A lot of gardens are partially shaded, but some plants really enjoy this position. Begonias will thrive in partial shade and it’s the smaller flowered, seed-raised varieties that are easiest to grow. The Boliviensis hybrids have a cascade of long-petalled flowers from tip to toe and these sit just above the attractively toothed foliage. The Starshine series and the Sweet Spice Series are sold by Mr Fothergill’s, Thompson & Morgan and Marshall, among others. Wyevale also sell good varieties of begonia in store and on the web. You could go for showy doubles if you wish.
For a range of stunning Begonias visit Saga Garden Centre. Buy now.
Fuchsias, half-hardy annuals that could be kept from year to year, are equally accommodating in brightish shade and they really shine once the days begin to shorten. Fuchsia ‘Blacky’ (from T&M) is a fully-skirted stunner with pink outers surrounding a sooty skirt. They also sell an orchid-pink double named ‘Pink Elephant’, or you could go for elegant simplicity. Opt for fully grown fuchsia plants, rather than plugs, unless you have a super-duper greenhouse. New Guinea Impatiens are another colourful option for semi-shade. They’re brasher and larger than busy Lizzies, which have been seen off by downy mildew, and they have dark foliage and larger flowers. Whites can look very classy in semi-shade.
For vibrant summer colour buy a bundle of hardy fuchsia jumbo plugs from Saga Garden Centre.
Coleus 'Red Head' has vibrant foliage that grows well in shade.
There are subtler options for shade too and the plant gardeners know as coleus, but now renamed solenostemon, produces felty foliage in shades of red, lime-green and cream. Buy the most handsome plants you can find, because slugs do enjoy nibbling young coleus plants. Or use a permanent planting of hardy ferns and ivies.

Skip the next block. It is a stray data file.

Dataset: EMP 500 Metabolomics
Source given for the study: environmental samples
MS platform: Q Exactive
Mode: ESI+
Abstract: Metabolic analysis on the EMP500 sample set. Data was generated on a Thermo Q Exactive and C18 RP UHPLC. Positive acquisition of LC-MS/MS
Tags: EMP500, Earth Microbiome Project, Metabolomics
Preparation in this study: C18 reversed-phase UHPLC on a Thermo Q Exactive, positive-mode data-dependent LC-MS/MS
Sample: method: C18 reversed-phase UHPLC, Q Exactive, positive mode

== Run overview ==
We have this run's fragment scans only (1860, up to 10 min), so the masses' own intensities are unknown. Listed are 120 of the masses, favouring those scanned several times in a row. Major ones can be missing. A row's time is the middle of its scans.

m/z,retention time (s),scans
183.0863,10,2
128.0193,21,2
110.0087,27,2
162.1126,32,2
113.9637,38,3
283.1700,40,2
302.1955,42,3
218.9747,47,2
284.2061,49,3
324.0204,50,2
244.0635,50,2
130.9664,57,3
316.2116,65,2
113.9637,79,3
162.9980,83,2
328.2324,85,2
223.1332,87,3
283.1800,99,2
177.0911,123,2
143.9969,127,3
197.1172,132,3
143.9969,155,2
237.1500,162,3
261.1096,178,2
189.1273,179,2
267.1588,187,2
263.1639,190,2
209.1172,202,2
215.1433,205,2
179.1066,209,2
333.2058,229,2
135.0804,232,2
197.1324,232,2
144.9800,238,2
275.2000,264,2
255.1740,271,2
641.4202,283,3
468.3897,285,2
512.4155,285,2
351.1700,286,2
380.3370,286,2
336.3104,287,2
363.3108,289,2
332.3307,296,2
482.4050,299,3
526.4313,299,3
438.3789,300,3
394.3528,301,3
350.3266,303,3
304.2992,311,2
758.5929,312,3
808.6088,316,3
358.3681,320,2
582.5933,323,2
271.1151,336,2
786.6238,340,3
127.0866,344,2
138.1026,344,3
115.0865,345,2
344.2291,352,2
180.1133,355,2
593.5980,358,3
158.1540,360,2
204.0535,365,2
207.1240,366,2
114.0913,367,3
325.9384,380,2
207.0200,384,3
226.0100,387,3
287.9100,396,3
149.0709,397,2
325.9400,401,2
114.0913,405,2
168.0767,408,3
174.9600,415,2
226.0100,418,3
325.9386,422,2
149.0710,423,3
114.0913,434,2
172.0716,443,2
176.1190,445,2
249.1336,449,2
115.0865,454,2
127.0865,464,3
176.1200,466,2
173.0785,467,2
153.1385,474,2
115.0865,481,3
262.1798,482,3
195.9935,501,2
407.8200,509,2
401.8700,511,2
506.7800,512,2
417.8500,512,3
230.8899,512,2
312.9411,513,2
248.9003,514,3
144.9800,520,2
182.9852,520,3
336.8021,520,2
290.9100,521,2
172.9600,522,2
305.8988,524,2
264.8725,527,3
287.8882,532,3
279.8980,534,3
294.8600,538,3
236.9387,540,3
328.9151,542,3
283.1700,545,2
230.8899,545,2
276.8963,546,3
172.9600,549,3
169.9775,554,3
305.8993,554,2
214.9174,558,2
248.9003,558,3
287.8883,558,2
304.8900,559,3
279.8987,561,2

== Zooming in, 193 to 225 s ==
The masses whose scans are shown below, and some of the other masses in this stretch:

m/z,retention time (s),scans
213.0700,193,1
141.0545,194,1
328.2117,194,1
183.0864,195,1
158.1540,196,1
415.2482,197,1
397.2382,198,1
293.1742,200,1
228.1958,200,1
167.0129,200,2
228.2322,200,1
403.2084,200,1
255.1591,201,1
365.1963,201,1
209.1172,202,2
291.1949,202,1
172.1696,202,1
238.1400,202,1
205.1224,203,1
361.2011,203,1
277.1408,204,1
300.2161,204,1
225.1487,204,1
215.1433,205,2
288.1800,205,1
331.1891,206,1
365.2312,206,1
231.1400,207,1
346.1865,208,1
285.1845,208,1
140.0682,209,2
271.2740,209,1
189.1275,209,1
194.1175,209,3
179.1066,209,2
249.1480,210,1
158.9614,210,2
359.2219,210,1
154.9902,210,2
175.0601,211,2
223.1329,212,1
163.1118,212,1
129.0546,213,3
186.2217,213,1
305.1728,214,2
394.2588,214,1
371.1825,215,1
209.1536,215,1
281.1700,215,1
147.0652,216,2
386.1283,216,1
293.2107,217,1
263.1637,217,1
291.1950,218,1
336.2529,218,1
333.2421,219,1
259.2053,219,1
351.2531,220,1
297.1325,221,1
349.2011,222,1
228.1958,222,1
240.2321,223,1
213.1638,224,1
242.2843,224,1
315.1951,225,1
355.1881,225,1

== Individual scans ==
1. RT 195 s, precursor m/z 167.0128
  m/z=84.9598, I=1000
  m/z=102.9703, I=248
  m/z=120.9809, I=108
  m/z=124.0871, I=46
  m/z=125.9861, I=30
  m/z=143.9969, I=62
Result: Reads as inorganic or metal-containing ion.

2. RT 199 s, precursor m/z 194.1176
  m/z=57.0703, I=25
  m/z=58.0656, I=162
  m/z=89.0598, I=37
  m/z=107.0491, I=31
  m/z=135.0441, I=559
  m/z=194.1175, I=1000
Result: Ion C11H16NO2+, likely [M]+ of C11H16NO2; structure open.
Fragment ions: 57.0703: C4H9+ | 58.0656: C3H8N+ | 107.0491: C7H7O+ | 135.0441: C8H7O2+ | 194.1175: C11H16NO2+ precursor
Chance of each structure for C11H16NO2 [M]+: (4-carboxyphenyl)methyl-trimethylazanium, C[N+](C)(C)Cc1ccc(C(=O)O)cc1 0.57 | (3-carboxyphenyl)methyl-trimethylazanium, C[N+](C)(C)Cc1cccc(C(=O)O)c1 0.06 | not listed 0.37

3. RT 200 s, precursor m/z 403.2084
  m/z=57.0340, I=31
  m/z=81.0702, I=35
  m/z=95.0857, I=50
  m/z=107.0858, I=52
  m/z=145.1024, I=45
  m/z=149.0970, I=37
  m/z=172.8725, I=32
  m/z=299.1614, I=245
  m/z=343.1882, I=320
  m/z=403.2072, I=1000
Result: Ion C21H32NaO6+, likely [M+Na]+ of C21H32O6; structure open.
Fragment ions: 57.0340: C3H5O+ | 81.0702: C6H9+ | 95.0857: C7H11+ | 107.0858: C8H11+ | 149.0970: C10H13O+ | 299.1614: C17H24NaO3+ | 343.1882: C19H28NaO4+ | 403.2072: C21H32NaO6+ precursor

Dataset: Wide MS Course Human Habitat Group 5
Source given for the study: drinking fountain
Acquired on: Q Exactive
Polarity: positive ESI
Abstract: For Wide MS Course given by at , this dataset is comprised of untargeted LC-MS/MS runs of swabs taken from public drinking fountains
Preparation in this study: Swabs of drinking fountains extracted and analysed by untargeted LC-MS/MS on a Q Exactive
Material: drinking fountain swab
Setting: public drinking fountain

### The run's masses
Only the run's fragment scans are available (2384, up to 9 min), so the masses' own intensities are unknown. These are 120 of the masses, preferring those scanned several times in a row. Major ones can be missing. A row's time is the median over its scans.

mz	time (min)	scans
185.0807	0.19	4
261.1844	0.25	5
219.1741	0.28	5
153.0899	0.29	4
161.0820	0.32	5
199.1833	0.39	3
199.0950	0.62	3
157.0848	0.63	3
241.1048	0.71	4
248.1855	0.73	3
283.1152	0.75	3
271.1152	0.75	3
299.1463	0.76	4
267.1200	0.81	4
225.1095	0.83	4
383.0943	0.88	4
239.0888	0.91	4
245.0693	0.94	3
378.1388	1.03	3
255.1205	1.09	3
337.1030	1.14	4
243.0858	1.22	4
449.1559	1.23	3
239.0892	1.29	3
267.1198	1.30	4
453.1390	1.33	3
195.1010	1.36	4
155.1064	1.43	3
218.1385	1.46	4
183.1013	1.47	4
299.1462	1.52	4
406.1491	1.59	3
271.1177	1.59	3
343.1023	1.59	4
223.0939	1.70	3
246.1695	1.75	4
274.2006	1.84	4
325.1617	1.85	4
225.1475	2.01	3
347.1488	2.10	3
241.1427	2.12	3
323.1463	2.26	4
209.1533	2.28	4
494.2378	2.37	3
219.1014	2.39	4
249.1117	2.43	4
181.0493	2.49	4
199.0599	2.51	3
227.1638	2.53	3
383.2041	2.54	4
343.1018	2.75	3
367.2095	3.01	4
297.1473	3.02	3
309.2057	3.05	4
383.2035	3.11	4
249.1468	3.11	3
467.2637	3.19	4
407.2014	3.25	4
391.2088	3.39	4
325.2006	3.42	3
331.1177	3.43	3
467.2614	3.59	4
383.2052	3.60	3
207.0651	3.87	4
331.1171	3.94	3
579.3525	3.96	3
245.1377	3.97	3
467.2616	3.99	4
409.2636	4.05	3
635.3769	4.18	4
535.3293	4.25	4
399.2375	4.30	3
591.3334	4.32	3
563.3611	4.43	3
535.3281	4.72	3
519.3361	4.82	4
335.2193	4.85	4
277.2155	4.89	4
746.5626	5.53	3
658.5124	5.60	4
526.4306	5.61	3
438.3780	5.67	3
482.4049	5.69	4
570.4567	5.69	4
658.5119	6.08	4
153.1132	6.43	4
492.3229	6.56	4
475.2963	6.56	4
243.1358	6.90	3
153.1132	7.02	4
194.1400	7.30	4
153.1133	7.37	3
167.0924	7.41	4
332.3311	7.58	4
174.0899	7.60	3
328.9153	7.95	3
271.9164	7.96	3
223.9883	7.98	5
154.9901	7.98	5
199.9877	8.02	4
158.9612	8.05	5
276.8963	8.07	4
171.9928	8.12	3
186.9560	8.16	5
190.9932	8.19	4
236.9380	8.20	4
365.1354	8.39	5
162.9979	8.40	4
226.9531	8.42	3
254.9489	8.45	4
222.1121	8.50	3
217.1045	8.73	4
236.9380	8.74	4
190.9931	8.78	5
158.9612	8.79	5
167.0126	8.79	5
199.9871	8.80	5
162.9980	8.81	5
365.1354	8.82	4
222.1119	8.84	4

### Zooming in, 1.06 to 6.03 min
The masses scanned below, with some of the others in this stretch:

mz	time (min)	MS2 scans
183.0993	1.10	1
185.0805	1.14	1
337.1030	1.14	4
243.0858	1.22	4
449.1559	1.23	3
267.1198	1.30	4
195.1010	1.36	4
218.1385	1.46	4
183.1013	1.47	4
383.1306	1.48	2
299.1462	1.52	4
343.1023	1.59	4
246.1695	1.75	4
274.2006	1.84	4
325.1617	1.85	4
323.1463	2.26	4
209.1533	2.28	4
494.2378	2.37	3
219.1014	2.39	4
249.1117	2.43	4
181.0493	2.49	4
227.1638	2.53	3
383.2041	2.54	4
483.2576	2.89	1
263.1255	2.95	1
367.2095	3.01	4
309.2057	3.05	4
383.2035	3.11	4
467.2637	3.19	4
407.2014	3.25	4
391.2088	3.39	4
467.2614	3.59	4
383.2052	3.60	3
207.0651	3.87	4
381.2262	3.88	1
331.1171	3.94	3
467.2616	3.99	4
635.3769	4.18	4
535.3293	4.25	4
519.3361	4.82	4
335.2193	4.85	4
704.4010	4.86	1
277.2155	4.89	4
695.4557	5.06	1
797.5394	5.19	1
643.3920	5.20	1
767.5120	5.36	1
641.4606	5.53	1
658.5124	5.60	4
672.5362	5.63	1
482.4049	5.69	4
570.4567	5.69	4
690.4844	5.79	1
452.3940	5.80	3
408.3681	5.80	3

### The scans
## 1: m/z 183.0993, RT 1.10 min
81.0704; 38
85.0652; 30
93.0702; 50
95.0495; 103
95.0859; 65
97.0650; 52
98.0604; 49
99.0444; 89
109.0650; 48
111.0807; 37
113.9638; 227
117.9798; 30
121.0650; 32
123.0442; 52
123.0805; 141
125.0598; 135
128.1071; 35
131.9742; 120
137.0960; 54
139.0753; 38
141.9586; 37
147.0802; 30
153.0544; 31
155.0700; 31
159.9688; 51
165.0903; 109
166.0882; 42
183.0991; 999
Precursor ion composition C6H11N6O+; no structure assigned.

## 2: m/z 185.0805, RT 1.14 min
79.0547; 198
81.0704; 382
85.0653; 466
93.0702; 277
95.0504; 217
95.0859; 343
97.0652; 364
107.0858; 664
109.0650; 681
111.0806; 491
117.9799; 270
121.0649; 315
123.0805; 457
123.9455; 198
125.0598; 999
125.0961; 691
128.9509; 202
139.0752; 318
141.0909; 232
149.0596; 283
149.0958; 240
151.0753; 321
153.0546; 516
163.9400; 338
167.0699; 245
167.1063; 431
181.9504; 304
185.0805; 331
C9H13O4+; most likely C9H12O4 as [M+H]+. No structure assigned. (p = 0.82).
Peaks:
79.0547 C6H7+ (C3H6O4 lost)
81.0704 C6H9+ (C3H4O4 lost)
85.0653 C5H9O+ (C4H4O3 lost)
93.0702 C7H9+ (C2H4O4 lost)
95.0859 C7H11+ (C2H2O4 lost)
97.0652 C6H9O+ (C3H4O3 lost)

Bedding plants for sunnier positions
Go for drought-tolerant plants such as scented-leaved pelargoniums (geraniums). The rose-scented ‘Attar of Roses’, or the pungent ‘Lady Plymouth’, can be woven together in one pot or they can be potted singly. Fibrex Nurseries have a vast selection of pelargoniums. The foliage varies from fine to full and using three varieties in a large container will provide a tapestry of leaf. Most of the small flowers are bee-friendly, but if you want one with a larger flower opt for ‘Clorinda’. This rugged variety, with sizeable, bright-pink flowers, has cedar-scented plain green leaves. If you want to add colour add a heliotrope. If you want showier pelargoniums opt for zonal pelargoniums or ivy-leaved forms. Fibrex send out their Fibrex Favourites every two weeks, or get in touch with the nursery.
Buy a collection of beautiful dahlias from Saga Garden Centre for vibrant summer colour
Osteospermum 3D Berry has a large middle that stops the flowers closing in the evening.